Even immigration officers are confused. We flew into Frankfurt non-stop from Seattle and immigration scoffed at the Einreiseanmeldung forms we flashed with our passports. “You don’t need those. The US is not a risk country,” he said. Not to be argumentative with an immigration official, I joked that indeed the US was very dangerous and Germany has required these since August 15. One of his colleagues backed me up. After our passports were scanned and the officer was contemplating giving me the stamp while her cohort scanned Ric’s, I tried out my ancient and rusty university German, querying “All ist gut?” The immigration official who had scoffed at our forms replied, “All ist gut. You are not the criminals we are looking for.” Who knew German immigration had a sense of humor?

The flight from Seattle on Condor was only 20% full, much to our surprise. I have been tracking this flight for weeks to see if it was ever cancelled and it was not. There must be a lot of cargo business to allow a 767 to fly that route daily with so few passengers. Likewise, our train from Frankfurt to Bern was not full. The Hauptbahnhof was not as busy as we would expect on a business day at 0800, although I have read that Germany is thriving and people are working. Like in the US, WFH must be keeping the office workers cooped up. 

And so it begins. We will spend all of September in Switzerland, primarily in our home-away-from-home in Lauterbrunnen. We rent the same apartment every trip from a lovely British family (thanks James & Michelle!). We are so at home there we even store a Nespresso machine in their lockup. With a base camp established, we’ll take some overnight side trips to Kandersteg and Bettmeralp, and we will update our book, “Walking in Switzerland’s Berner Oberland” which was published just as COVID-19 started spreading in early 2020.

From Lauterbrunnen we can enter Italy without quarantine, unless something changes. The end of September we will go to our beloved Ortisei and the Alpe di Siusi. Inshallah we will also visit Paris and wrap up our trip with two weeks in England. Coming home just in time for Halloween.

We start, however, in the Saas Valley of Switzerland, a new-to-us and lesser-known area one valley over from Zermatt and the Matterhorn. Below, a few pictures from our first evening in Saas-Grund. We have never been in Switzerland this early in the summer. We usually arrive in mid-September. Thus the late summer gardens are flourishing (no drought here) and the evenings are milder. Outdoor dining is pleasant.

Stay tuned for updates!

Creative use for old hikers.
Whimsy in the garden. The Swiss are avid gardeners and each property is tidy and colorful.
The old buildings are preserved and used, creating texture and a sense of history.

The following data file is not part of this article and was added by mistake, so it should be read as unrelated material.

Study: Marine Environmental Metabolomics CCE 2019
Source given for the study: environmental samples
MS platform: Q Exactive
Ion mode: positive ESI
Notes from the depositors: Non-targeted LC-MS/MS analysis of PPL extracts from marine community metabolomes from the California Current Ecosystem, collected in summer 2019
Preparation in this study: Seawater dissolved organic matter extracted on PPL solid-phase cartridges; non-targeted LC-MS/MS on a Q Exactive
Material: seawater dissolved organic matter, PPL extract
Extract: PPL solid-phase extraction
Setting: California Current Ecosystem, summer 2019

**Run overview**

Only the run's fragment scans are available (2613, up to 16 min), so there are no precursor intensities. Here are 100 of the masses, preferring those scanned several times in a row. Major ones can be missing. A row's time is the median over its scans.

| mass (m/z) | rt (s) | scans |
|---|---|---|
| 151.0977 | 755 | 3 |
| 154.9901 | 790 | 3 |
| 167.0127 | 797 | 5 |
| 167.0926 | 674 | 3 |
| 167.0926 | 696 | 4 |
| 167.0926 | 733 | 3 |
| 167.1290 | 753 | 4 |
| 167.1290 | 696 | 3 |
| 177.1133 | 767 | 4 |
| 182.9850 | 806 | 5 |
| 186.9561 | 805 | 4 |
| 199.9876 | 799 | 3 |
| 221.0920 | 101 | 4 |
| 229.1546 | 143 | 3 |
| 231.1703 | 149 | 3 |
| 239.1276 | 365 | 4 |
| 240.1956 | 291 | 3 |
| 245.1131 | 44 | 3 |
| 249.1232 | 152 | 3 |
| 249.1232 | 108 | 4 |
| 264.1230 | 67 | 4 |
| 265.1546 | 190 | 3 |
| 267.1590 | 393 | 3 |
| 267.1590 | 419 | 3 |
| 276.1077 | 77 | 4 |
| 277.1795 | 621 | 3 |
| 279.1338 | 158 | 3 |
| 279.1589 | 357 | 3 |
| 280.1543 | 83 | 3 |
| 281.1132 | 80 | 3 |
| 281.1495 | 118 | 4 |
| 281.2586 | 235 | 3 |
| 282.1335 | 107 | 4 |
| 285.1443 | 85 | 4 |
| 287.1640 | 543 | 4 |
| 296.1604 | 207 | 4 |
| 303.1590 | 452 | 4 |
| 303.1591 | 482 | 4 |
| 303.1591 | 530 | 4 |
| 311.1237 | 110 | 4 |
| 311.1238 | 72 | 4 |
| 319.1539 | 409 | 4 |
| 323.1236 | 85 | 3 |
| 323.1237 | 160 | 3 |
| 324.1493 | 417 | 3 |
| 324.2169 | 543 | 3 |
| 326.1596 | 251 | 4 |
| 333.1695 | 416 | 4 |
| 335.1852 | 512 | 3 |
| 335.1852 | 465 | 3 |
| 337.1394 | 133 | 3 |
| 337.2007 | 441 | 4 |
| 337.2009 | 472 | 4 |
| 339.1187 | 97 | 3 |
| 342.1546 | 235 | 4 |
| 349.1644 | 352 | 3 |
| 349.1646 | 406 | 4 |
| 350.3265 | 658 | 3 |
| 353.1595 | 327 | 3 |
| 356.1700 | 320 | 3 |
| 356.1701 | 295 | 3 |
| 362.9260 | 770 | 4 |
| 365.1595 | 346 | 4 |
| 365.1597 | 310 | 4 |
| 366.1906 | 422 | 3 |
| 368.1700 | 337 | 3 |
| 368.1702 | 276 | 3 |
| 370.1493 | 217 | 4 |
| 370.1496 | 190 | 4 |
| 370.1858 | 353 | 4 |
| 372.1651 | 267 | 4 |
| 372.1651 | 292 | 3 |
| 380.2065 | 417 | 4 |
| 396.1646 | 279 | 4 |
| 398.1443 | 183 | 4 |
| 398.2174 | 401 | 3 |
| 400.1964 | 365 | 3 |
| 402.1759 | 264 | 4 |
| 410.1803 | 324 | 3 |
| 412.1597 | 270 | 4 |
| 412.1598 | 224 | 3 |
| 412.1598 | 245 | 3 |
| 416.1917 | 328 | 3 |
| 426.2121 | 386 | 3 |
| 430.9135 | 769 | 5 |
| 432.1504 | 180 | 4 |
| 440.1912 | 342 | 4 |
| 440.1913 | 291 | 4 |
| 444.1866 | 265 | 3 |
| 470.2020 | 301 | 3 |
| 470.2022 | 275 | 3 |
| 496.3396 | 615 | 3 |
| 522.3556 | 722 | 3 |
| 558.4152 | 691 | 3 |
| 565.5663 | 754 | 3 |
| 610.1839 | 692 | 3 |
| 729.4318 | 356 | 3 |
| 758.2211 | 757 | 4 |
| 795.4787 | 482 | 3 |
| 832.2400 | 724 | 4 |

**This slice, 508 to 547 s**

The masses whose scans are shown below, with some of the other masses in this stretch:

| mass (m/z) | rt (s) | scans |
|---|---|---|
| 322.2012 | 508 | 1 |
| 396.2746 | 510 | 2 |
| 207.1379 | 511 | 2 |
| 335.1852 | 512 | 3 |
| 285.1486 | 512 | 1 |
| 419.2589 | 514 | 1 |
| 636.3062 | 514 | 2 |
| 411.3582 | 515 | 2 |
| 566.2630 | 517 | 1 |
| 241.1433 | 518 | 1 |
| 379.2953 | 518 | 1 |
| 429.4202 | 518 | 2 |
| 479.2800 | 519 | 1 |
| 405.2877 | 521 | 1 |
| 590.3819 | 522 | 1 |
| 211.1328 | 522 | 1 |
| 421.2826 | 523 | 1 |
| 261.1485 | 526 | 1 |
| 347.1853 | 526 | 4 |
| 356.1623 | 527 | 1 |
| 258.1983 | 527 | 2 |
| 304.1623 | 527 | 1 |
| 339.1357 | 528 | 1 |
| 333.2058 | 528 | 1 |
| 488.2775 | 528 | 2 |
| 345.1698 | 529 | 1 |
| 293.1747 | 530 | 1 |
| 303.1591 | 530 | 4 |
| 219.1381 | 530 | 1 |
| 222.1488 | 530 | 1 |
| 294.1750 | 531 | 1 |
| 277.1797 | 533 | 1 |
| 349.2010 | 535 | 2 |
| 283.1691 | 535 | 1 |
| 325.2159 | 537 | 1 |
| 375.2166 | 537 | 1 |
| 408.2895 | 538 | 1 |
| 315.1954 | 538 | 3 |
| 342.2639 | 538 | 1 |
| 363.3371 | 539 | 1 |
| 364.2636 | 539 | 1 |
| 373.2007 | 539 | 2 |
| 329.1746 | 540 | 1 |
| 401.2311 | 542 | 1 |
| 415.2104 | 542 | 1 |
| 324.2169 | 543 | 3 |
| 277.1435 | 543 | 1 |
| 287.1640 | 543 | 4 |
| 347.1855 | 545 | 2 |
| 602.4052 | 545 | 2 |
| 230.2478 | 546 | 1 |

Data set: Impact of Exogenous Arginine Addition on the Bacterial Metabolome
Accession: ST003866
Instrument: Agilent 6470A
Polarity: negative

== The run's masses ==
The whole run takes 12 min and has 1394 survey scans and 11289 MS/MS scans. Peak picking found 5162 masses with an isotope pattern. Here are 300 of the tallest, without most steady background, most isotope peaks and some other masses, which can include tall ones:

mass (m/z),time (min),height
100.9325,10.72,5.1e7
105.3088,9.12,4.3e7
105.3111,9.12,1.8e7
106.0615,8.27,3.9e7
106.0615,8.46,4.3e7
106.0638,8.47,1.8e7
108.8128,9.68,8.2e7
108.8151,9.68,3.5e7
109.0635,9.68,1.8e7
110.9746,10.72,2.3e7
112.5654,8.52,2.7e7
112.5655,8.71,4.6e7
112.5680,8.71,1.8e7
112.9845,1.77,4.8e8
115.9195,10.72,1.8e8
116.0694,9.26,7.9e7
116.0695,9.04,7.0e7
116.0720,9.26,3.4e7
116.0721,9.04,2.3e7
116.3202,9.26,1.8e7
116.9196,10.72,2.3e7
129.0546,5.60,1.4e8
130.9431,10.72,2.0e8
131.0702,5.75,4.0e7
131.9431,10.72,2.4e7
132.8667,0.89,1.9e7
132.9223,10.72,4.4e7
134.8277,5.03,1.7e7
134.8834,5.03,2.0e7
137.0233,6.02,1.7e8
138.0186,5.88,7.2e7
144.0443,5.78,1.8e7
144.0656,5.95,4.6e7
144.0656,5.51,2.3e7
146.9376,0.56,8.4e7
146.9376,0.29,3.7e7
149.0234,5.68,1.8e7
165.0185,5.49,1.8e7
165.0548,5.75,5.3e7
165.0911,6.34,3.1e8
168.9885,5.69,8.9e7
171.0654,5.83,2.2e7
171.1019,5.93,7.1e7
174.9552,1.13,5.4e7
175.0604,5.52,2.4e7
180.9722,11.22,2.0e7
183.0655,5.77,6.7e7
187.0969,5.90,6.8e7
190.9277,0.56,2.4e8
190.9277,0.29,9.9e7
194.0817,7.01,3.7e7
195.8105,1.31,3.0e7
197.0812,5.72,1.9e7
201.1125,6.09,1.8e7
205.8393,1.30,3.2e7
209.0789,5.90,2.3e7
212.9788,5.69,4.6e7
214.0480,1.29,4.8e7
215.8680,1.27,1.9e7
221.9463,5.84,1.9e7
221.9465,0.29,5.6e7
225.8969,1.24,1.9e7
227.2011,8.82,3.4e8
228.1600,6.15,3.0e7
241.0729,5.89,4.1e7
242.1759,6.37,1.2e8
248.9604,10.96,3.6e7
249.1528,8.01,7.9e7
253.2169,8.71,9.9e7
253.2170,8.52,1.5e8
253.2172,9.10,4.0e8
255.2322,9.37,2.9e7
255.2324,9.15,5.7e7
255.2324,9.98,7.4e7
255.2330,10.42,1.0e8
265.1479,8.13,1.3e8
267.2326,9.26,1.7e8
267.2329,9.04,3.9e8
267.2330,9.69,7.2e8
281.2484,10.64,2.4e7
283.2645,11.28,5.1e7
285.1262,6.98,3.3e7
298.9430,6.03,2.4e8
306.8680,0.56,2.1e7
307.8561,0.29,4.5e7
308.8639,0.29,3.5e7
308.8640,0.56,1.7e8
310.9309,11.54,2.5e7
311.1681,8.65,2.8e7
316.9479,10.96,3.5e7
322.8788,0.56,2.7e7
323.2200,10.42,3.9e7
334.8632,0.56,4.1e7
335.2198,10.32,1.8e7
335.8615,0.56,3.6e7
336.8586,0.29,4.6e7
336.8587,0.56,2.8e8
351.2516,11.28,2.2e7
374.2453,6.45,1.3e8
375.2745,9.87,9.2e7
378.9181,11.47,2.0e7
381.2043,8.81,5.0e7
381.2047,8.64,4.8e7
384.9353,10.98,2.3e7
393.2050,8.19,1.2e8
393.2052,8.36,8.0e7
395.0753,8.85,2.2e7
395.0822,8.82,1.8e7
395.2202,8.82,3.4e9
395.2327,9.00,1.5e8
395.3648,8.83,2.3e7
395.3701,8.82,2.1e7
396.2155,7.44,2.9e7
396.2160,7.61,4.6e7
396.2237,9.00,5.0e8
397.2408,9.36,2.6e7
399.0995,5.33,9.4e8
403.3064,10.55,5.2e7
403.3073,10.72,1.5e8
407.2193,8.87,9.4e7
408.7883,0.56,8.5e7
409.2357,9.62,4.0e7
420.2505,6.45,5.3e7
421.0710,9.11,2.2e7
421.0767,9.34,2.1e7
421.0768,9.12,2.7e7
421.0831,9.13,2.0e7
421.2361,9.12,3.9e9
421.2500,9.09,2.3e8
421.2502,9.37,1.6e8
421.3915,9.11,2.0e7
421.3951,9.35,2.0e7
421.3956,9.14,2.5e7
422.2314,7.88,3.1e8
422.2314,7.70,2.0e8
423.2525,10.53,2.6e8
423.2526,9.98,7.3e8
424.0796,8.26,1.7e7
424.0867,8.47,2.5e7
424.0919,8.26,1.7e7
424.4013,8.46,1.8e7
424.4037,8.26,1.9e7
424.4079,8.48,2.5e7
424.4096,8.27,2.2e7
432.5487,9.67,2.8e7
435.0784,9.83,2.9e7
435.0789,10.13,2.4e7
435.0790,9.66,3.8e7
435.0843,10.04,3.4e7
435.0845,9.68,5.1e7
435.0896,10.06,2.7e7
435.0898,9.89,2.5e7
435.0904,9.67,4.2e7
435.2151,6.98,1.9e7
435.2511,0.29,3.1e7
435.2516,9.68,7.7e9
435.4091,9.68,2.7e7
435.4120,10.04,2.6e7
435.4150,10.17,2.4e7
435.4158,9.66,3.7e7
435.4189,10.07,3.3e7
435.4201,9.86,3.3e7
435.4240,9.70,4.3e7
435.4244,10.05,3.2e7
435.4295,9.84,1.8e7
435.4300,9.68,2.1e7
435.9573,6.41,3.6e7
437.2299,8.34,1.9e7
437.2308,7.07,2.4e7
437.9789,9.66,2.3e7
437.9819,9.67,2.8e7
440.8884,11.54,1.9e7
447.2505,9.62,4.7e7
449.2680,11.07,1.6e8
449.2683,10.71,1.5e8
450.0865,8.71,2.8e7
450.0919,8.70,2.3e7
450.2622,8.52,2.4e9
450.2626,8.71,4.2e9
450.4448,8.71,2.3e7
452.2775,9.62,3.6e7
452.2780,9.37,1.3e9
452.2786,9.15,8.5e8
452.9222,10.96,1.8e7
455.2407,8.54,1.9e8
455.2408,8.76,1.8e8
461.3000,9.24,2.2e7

Cambiamo Case (Changing Houses)

20 Oct

20 October 2020.

Perhaps we are nomads after all. Our ten-year plan set in 2016 has been shortened by six years: we are leaving Lincoln City and returning to the greater Portland Metropolitan Area. Specifically, we just bought a house in Forest Grove, previously a small town on the edge of wine country and now the Western edge of the SMA.

Why?” you might ask. We do love the clean air, mild summer temps, and the low traffic of the coast (except for when the tourists flock in July and August and holiday weekends), but the pandemic and forest fire season gave us cause to reconsider where we live, the type of home we have, and what we do with our time. The evacuation during the Echo Mountain Fire was a bit unnerving.

Cascara Court (our current home) this spring. This is the front yard/garden. I’ve done what I can with it and it is quite nice.

Living two hours from our son and friends we have known for decades weighed heavily in the decision. We missed a summer of responsible socializing with Derek and said friends. There is little outdoor dining on the coast as it just is not warm enough for evening outdoor socializing. We had ONE NIGHT this summer where you could be outside without a jacket past 7:00 PM. ONE NIGHT and that was in September. 70 degree highs are great for hiking and gardening but do not lead to soft summer nights of barbecuing and lounging on the patio. We saw our son exactly once from mid-March to early September. Living closer gives us more opportunity to enjoy each other’s company.

Our time in Lincoln City caused me to rediscover my love of gardening. Not vegetables, mind you, but ornamentals, especially perennials. We reworked much of the landscaping on Cascara Court but as we are in a townhome with a small lot and a half-dozen 100-foot conifers providing dry shade, there was only so much to be done. I wanted a new space for my puttering.

Having sold Cascara Court in 13 days, we came to Portland to start house hunting yesterday. The market is moving so fast in the Metro area the houses are barely listed before they are gone. Last week I had 34 homes “favorited” on Redfin. By the time we met our realtor on Monday morning, many had already sold or had to be eliminated for a major flaw (no A/C, near a major highway, overlooking the MAX line) there were FIVE houses left to be toured. FIVE out of 34!

Long story short, we toured four houses, loved two, and made offers on those two. By 12:30 today, one offer had been accepted. Positive thoughts to the Universe, we will move in shortly after Thanksgiving. We are inheriting a lovely back garden with a fountain and space to entertain outdoors. The house is a Craftsman bungalow with impeccable attention to detail. When I have it all dolled up, you’ll see pictures. Below, two glimpses of where we are headed.

No grass grows under Barton feet.

Freestanding fireplace
Back garden with fountain